Visit Corners House in Gattonside
There are often personal reasons behind a garden owner’s decision to open their private space to the public. Maude Brownlie from Gattonside has kindly shared her personal story, which you can read below. You can visit her garden as part of a village trail and show support for the charitable cause close to the owner’s heart.
Gattonside Village open day: Sunday 31 July, 2pm - 5pm.
A group of varied village gardens situated on a south facing slope with views across the River Tweed to Melrose. There will be home-made teas and plants for sale. More details can be found HERE
Why I open my garden for charity - by Maude Brownlie
My late husband and I moved to Corners House, Gattonside in the hot summer of 1995. Although our children said “Mum it looks like a Health Centre!” I knew with the backdrop of the Eildon hills and the sheltered location with two beautiful old garden walls, I could make a garden.
We set about removing the huge sycamore which together with several beech, larch and dilapidated Scots pines, dominated the shabby lawn. When planning the planting, I knew it was important to have interest throughout the year. This has been achieved with colour, shape, size and variation. My front door faces N.E. and evergreens now cover walls and small borders. A variety of roses, clematis and flowering shrubs give interest and colour to the other walls around the house.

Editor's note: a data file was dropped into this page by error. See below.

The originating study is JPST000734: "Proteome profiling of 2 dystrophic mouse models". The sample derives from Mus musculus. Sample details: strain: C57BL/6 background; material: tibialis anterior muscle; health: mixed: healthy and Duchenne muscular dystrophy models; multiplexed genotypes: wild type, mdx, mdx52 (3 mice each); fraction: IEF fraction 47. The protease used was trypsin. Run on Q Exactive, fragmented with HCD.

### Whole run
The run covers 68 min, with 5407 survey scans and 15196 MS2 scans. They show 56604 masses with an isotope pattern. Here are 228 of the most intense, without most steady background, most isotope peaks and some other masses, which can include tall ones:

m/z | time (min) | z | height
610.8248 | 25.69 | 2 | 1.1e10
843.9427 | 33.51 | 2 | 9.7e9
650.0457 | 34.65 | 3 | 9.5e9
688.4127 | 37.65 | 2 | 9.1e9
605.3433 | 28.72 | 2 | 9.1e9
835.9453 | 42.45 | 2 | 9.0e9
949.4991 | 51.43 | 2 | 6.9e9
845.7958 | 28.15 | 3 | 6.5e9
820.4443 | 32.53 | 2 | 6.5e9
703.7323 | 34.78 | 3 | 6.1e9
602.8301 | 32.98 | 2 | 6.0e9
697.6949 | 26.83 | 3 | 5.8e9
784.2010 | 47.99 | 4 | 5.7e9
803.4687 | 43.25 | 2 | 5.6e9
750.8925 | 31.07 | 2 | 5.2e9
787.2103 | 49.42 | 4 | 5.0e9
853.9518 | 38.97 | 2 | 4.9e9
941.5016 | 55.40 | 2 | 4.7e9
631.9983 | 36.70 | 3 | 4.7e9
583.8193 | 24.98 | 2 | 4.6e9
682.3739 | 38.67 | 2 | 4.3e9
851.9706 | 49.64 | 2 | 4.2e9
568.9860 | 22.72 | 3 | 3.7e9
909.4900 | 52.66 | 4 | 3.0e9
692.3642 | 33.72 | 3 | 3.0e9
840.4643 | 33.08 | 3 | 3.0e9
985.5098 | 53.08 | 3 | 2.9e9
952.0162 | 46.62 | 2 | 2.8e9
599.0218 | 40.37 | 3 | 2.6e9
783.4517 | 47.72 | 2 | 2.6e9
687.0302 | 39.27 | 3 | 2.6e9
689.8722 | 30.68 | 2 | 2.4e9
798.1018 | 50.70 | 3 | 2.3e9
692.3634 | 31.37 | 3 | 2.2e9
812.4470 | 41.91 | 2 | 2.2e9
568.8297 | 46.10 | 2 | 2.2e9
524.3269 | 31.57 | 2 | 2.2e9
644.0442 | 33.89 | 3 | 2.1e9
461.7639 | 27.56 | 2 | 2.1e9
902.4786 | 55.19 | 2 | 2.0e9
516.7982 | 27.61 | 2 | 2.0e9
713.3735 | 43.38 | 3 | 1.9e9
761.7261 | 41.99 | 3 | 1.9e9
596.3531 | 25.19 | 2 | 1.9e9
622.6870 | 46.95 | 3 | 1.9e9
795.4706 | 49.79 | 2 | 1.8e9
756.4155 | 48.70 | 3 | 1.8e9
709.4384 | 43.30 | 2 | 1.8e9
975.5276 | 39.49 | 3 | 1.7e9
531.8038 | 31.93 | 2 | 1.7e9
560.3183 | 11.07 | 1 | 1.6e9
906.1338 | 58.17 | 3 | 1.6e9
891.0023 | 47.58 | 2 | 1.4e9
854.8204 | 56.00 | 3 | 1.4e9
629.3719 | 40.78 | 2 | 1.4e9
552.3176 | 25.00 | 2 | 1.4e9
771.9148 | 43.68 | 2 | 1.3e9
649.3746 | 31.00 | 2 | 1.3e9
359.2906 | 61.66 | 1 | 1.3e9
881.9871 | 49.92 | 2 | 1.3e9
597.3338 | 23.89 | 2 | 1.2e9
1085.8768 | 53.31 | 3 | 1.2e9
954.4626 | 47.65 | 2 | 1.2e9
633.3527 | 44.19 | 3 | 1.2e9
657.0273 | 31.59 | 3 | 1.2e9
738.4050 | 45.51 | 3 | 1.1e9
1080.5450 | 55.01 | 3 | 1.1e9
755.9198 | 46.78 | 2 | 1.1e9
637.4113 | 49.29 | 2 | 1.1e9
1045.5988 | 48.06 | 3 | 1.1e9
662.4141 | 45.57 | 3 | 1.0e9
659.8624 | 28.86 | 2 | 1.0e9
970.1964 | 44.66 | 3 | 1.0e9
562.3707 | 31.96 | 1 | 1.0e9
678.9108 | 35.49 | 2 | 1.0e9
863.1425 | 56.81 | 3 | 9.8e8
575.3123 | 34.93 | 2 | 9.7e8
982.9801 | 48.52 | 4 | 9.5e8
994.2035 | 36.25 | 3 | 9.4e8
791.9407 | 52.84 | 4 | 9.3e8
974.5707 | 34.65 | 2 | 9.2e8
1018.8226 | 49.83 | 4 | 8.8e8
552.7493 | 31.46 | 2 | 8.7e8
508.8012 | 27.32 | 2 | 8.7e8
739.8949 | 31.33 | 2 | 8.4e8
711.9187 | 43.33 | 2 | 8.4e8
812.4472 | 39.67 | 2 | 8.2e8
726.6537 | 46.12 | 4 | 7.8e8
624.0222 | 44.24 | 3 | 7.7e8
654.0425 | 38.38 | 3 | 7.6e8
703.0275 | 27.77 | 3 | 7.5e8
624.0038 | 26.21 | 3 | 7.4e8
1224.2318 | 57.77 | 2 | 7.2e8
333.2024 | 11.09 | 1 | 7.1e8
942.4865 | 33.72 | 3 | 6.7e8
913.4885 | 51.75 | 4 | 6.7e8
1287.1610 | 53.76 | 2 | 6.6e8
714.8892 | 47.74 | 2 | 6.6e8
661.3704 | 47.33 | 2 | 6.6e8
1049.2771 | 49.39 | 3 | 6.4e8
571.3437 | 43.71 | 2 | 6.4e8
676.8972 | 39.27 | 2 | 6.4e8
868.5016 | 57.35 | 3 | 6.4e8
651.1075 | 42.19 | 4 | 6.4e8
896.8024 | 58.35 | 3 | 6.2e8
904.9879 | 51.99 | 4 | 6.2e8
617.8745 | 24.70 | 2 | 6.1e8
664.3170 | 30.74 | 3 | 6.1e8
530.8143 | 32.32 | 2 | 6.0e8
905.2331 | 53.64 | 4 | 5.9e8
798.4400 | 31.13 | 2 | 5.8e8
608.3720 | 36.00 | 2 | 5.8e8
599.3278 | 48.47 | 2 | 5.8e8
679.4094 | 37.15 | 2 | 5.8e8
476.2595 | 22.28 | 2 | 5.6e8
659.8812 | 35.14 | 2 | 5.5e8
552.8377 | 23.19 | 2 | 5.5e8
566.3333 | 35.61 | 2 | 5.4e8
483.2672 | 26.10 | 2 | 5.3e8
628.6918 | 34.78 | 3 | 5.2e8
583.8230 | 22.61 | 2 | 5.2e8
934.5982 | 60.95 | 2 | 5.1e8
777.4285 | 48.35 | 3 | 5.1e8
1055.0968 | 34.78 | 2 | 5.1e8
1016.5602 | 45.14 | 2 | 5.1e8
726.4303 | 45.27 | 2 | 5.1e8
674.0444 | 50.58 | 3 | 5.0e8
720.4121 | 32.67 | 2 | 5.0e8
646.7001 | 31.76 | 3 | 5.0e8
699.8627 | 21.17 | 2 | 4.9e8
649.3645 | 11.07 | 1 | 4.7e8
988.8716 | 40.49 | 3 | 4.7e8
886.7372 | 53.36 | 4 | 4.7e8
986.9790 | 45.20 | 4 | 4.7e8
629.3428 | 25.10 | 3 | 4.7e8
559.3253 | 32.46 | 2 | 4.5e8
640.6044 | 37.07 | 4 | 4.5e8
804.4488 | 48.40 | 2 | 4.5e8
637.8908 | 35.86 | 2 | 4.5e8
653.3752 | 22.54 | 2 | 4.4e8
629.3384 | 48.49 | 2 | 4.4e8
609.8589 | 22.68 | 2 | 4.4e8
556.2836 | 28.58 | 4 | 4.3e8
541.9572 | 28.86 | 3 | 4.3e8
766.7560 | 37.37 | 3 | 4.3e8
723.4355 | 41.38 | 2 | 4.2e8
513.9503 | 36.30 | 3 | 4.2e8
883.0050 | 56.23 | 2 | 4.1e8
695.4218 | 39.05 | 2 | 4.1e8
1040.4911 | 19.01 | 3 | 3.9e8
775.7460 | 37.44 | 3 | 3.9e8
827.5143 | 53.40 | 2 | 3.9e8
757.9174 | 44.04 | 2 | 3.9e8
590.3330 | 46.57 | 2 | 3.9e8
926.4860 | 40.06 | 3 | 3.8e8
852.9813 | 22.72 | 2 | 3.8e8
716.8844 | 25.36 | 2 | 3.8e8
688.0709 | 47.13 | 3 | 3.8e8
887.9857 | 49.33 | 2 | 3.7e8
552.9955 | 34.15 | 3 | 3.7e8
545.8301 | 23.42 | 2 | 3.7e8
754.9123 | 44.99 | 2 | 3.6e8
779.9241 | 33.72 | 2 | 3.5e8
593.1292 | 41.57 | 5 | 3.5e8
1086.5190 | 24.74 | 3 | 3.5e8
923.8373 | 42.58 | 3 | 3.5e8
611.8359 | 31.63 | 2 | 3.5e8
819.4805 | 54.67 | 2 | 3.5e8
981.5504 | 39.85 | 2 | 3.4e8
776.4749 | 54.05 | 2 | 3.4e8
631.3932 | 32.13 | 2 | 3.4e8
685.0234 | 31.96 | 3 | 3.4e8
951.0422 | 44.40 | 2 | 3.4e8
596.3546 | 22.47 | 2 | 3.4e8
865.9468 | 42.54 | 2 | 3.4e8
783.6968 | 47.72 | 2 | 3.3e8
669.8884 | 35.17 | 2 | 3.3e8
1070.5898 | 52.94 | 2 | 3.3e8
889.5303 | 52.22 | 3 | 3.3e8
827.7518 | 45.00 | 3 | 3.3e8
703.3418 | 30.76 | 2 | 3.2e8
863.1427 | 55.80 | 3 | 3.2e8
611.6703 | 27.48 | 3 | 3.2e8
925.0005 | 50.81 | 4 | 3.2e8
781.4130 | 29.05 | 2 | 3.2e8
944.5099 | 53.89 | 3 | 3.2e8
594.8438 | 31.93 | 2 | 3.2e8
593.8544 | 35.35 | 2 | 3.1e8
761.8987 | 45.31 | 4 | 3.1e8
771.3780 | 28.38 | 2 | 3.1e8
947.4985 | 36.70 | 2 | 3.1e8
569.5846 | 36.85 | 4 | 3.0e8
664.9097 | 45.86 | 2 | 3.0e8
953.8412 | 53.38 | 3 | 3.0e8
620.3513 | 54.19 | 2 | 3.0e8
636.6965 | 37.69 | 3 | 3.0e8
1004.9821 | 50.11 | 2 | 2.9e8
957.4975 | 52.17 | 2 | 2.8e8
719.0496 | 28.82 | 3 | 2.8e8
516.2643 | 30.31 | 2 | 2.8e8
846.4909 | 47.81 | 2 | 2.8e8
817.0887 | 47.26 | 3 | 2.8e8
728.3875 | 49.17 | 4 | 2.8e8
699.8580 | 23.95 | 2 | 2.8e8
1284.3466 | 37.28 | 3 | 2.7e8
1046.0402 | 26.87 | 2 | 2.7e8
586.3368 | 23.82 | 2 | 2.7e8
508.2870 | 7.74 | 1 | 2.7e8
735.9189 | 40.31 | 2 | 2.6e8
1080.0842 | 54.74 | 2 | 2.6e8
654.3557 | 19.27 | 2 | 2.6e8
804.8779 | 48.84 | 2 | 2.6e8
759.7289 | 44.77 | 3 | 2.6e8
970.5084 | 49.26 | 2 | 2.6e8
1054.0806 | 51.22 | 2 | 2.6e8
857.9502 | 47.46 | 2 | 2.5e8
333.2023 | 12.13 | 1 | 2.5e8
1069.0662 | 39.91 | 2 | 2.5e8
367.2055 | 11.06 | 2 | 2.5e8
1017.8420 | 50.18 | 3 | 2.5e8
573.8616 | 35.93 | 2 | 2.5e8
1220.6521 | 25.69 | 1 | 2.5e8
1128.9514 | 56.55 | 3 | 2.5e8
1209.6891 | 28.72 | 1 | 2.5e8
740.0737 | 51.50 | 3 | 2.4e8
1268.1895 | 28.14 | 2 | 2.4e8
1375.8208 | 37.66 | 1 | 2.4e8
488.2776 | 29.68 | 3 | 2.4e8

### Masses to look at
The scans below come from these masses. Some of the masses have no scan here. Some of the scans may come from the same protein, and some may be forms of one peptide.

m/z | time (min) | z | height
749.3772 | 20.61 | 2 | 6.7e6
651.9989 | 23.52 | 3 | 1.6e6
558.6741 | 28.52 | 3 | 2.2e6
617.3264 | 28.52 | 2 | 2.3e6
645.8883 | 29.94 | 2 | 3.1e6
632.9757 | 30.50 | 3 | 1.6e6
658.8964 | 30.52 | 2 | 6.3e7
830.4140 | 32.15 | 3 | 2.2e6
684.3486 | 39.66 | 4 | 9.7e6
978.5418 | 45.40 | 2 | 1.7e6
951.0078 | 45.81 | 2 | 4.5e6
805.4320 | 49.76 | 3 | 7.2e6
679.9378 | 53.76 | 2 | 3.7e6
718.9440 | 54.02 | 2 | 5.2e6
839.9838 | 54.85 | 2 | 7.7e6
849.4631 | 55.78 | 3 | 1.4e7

I have always loved gardening. In my most difficult times gardening has been my solace. In 1999 and 2001, my eldest grandsons were born. Both have Fragile X Syndrome. Fragile X Syndrome is the most common cause of inherited learning disability. Latest statistics show about 1 in 4000 males and 1 in 6000 females have the full mutation. However, 1 in 250 females and 1 in 1000 males carry the affected gene. I am a carrier and there are various conditions associated with carriers. I am the first female in the UK to be diagnosed with a Parkinsonian-like illness called FXTAS, Fragile X Tremor Ataxic Syndrome. Since diagnosis, my condition has improved dramatically with appropriate medication.
When I was approached and asked to open our garden to the public, it was agreed that part of the proceeds of our Gattonside village garden opening would come to the Patrick Wild Centre, at Edinburgh University doing research into Fragile X and Autism.
One of my grandsons is able and loves to help in the garden. Each year when it comes to garden open notifications, I think perhaps it is time to withdraw, then I think of the joy it brings to others who visit. So once again my garden is open.